We have been waiting for Prune since early-2015, and put it on our list of the most anticipated mobile games of the year based on the IMGA nominations and awards.
Being a sci-fi aficionado that I am, I used to read a lot of Ray Bradbury, and though reading isn’t something millenials like to boast off, I read the Martian Chronicles, and more and more references in the games and movies remind me of the all-time classic. So does Prune, an all-around winner and a game we have been anticipating for a long time now. Now that it launched on the iTunes and we get a better idea of what this game is about, Prune looks like something we will happily put on out list of the best games of the year.
Bradbury’s Martian Chronicles has a chapter called The Green Morning, which tells a story of Benjamin Driscoll, a member of an expedition to Mars. His crew are trying to turn Mars into a more Earth-like planet, and human towns spring on the planet. The red planet lacks oxygen, and Driscoll makes it his mission to plant as many trees as he can, so he sets out on a lonesome trip across the empty hills and fields of Mars, planting seeds wherever he goes to increase oxygen levels. Little does he know about a curious property of the Martian soil as he settles for the night, but when he wakes up, he finds miles and miles behind him have turned into blossoming forest – overnight.
Prune is a Zen-like game about pruning trees, and it’s unbelievably atmospheric. No words, no text – just you, the trees, the forces of nature and the evil-hood of man somewhere in the bakcground. And then, there is Kyle Preston’s meditation-inducing soundtrack that makes your brain waves vibrate at higher frequencies.
Tap to make a seed grow and swipe to give it direction. Cut off the branches that have no way to reach the sunlight and watch how the tree grows and reaches for the light. Avoid deep shades that make it stagnate and die off; avoid the red – it’s clearly something toxic. Make use of the nature’s forces, or avoid their destroying your creation, adjust your tree to the complicated environmental and topographic conditions. It’s demanding, but not overwhelming.
In an interview to Tech Insider, Prune’s developer Joel MacDonald said “One of my main goals when designing ‘Prune’ was to respect the player’s intelligence and to respect their time, whether that player is 4 or 74. So much of the mobile game market just does not do this incredibly simple thing of respecting their players as actual human beings whose time is precious.”
So yes, the game is increasingly challenging, yet there are no timers, nor highscores. Your goal is to grow a tree tall enough to reach the sunlight and blossom. As the petals appear and then fly off with the wind, you’ll know the seeds are flying with them, too. So, your tree, even if it dies, has sewn life in some other part of the desolate landscape.
You can of course zoom in for precise cuts and shape a beautiful silhouette as the game does not urge an immediate solution, yet some levels will be fast and requiring quick thinking and careful planning at the same time.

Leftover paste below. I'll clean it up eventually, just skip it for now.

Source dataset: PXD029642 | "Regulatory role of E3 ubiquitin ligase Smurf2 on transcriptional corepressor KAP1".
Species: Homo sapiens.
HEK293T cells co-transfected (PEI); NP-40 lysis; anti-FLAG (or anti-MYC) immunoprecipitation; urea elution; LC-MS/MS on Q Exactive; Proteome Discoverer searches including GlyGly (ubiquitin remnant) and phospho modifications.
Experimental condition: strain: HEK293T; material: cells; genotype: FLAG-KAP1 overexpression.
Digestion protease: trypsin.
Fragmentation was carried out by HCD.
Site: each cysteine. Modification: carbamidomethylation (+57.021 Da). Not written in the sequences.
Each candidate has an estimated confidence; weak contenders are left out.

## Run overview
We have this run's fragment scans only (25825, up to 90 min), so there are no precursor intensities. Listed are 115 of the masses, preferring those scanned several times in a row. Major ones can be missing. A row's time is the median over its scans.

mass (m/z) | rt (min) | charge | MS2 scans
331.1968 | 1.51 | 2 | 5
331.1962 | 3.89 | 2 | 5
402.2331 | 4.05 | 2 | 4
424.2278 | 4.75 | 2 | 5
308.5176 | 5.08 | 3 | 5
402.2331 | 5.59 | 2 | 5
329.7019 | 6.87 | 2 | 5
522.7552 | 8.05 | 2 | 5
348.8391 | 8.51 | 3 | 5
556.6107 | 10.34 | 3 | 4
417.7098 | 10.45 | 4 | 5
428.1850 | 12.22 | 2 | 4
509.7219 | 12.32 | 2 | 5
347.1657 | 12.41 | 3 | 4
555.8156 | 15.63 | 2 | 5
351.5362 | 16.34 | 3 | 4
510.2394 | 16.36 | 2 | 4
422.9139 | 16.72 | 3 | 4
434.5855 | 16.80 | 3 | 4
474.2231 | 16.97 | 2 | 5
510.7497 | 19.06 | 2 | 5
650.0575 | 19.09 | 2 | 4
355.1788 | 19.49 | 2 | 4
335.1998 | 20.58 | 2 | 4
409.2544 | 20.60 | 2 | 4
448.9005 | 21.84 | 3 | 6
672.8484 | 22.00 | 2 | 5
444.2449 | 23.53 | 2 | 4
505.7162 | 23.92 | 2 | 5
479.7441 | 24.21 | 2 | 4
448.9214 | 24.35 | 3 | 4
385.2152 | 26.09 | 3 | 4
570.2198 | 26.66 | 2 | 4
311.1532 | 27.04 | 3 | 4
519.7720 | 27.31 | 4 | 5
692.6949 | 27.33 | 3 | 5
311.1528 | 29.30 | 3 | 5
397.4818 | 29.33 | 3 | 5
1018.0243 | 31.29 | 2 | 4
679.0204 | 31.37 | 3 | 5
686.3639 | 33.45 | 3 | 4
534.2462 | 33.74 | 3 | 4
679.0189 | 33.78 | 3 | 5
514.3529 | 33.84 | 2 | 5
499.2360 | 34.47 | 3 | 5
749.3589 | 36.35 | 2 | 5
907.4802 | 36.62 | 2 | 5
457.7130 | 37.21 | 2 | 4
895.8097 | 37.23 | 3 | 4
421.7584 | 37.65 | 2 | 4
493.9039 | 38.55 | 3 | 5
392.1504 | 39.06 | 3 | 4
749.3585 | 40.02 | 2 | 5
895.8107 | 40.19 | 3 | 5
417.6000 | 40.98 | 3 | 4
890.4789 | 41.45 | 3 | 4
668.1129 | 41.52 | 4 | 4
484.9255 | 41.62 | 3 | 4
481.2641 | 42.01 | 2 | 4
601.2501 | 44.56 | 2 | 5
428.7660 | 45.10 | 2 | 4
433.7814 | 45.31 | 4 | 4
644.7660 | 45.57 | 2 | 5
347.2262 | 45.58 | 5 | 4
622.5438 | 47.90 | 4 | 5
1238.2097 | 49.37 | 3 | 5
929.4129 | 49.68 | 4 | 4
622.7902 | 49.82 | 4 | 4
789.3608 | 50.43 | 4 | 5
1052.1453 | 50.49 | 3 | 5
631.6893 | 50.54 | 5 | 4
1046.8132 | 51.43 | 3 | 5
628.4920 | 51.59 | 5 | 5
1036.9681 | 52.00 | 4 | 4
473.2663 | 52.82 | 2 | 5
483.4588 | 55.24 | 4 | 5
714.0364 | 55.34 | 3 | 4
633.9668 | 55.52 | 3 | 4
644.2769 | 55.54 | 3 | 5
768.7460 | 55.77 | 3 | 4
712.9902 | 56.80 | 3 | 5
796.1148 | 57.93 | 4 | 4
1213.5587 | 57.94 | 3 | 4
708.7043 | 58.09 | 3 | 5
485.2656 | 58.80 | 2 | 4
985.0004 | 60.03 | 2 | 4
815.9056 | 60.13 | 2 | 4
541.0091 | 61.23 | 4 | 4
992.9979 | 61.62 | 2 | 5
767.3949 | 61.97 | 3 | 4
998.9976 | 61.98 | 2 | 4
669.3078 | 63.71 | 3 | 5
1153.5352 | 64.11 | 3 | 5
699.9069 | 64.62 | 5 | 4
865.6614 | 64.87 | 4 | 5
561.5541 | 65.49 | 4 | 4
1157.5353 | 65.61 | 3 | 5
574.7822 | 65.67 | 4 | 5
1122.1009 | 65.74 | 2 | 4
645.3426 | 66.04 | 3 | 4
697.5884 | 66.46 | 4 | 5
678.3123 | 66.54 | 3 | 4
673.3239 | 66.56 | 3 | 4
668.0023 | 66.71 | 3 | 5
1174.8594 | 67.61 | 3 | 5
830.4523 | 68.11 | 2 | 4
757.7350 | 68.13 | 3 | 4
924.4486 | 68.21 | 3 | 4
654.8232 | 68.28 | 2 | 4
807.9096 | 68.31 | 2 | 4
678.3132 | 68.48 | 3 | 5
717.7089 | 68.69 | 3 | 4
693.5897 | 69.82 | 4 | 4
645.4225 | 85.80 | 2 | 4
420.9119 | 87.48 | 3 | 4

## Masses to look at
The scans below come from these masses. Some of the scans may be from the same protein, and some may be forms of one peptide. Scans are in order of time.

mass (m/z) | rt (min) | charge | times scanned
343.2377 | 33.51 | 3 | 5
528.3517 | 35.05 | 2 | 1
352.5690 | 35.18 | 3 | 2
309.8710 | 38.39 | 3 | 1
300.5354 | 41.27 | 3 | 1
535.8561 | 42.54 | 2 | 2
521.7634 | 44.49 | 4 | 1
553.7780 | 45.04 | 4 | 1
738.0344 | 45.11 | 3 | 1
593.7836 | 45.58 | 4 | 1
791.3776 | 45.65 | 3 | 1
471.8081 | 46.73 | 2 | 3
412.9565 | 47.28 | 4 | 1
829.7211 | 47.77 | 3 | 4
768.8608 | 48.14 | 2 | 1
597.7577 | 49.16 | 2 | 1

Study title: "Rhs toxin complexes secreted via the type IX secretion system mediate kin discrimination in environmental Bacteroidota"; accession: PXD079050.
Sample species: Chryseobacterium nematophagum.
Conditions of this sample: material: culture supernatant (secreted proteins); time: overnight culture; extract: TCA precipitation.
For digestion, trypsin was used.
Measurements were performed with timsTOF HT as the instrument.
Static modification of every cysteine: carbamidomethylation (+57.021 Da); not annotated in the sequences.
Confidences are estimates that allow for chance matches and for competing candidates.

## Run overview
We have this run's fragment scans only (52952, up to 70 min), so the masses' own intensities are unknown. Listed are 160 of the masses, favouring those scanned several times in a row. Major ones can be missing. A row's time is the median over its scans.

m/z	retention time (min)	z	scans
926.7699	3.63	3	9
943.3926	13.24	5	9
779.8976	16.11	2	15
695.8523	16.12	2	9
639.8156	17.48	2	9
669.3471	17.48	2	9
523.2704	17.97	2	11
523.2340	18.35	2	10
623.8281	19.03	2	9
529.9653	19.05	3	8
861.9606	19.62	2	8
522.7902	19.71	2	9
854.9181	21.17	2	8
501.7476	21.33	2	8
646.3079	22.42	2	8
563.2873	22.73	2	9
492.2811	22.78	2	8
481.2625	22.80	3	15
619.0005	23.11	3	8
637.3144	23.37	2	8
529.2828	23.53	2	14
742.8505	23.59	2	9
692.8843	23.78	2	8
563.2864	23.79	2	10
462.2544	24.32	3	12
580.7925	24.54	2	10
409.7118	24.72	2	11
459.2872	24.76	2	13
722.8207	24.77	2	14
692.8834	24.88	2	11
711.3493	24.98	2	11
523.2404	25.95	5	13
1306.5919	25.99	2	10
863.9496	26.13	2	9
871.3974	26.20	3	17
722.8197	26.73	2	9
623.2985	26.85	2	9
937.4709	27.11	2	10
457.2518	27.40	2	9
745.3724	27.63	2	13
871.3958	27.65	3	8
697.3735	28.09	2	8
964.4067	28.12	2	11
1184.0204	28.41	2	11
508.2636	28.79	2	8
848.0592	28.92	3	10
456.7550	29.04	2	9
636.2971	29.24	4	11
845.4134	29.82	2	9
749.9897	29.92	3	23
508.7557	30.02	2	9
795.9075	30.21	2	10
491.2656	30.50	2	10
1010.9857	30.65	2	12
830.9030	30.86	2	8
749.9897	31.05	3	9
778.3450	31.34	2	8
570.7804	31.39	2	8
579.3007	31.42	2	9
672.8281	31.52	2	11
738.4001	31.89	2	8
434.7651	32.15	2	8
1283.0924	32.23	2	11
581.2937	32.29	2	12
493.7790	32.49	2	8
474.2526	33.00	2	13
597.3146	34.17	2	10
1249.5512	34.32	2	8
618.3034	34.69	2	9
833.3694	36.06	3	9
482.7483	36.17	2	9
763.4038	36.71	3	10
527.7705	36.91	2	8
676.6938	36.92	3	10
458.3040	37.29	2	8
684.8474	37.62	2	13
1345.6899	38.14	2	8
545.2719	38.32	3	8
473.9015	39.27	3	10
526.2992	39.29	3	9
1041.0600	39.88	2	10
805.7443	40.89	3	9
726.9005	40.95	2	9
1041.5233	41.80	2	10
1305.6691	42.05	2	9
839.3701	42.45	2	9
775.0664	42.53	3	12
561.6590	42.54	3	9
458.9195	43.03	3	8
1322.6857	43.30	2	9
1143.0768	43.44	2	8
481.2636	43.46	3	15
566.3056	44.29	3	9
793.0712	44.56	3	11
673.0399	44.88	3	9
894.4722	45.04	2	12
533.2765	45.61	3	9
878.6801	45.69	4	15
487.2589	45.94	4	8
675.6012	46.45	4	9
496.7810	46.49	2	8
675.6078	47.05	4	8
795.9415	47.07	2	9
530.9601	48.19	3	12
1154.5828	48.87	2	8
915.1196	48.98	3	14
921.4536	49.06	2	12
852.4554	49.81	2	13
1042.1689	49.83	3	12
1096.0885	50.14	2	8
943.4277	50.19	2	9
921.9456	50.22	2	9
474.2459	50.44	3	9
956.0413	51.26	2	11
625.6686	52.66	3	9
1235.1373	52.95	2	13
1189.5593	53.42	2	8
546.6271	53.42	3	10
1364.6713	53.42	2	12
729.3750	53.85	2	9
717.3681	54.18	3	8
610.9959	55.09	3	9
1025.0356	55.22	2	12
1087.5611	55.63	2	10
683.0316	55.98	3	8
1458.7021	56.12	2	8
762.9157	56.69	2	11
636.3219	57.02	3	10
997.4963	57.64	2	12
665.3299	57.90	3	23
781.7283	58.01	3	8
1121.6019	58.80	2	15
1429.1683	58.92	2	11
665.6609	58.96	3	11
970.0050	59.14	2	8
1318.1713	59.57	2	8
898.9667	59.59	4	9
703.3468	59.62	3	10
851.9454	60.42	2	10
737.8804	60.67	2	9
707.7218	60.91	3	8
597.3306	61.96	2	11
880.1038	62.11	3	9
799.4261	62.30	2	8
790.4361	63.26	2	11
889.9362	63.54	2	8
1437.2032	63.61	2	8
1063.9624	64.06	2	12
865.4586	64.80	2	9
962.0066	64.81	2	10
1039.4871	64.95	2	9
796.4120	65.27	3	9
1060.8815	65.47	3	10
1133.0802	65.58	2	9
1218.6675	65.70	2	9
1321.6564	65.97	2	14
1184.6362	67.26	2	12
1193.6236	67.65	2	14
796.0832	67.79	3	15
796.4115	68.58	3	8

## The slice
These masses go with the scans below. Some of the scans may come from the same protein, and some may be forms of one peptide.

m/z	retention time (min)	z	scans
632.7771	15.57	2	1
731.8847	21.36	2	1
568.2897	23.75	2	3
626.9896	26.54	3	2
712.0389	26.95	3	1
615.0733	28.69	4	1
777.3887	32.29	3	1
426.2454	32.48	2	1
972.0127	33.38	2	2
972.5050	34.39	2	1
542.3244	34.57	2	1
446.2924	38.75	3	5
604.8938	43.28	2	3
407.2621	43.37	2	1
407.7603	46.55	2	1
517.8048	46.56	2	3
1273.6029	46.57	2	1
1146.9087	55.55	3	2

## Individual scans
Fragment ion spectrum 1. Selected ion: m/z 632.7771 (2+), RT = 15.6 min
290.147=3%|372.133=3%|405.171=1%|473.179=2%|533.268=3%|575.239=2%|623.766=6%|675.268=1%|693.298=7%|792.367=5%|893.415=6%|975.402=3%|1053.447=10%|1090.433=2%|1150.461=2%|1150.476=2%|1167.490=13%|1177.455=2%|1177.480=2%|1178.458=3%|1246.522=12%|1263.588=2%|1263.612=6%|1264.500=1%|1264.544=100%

The design is minimalist and dazzling, the way minimalist designs can be – pastel beige and gray, bright red and deep black create quite an atmosphere… I don’t know, apocalyptic? The beautiful soundtrack further amplifies the ambiance of a lonesome survival struggle, which nonetheless can be a relaxing, meditative gameplay.
The game is currently available on the iTunes only, but the developer tells us an Android port is in the works. Offering five chapters with some six levels per each, Prune is a no-IAP, no-ads premium title that will set you back $4, and even though the game might not be the longest of them, it is unique in that Monument Valley-ish manner, in a way that even when you have completed it, you will always have those blue days when you just feel like getting back to it. And provided there is already a Prune rip-off on Google Play, this game has all the potential to create a new trend of its own in mobile gaming, just like ustwo’s game did last year.
Joel MacDonald used to work on titles like Call of Duty and Wolfenstein as a part of Raven Software team for seven years. Prune is his independent debut, which was supposed to be a couple of months deal, but ended up with 15 months labor. And the hard work is obviously paying off, as much as the marketing investments. The game has already been highly acclaimed by iOS gamers and reviewers, as well as various international game contest and festivals – 11th IMG, Brazil’s FILE, IndiePlus “Make Something Great” and Out of Index Experimental Games Festival.
If you are on the fence about a $4 investment, my heart is totally with Prune, and there already is a fan base of Android users anxiously waiting for the port. It is more than a tap and swipe strategy – there is a philosophical meaning there, deep beneath the dry sands of Midwest, and you should expect to uncover a touching story, in the least. Some of those mute silhouettes look ominously familiar, or does my imagination play with me, and the turbines I see are just a part of the design?
Play the game and let us know what you think in the comments below, or join a conversation on our forums. Don’t forget to like, subscribe and follow our Facebook, Twitter, Pinterest, Flipboard and Google+ pages for more news on all things mobile gaming and productivity.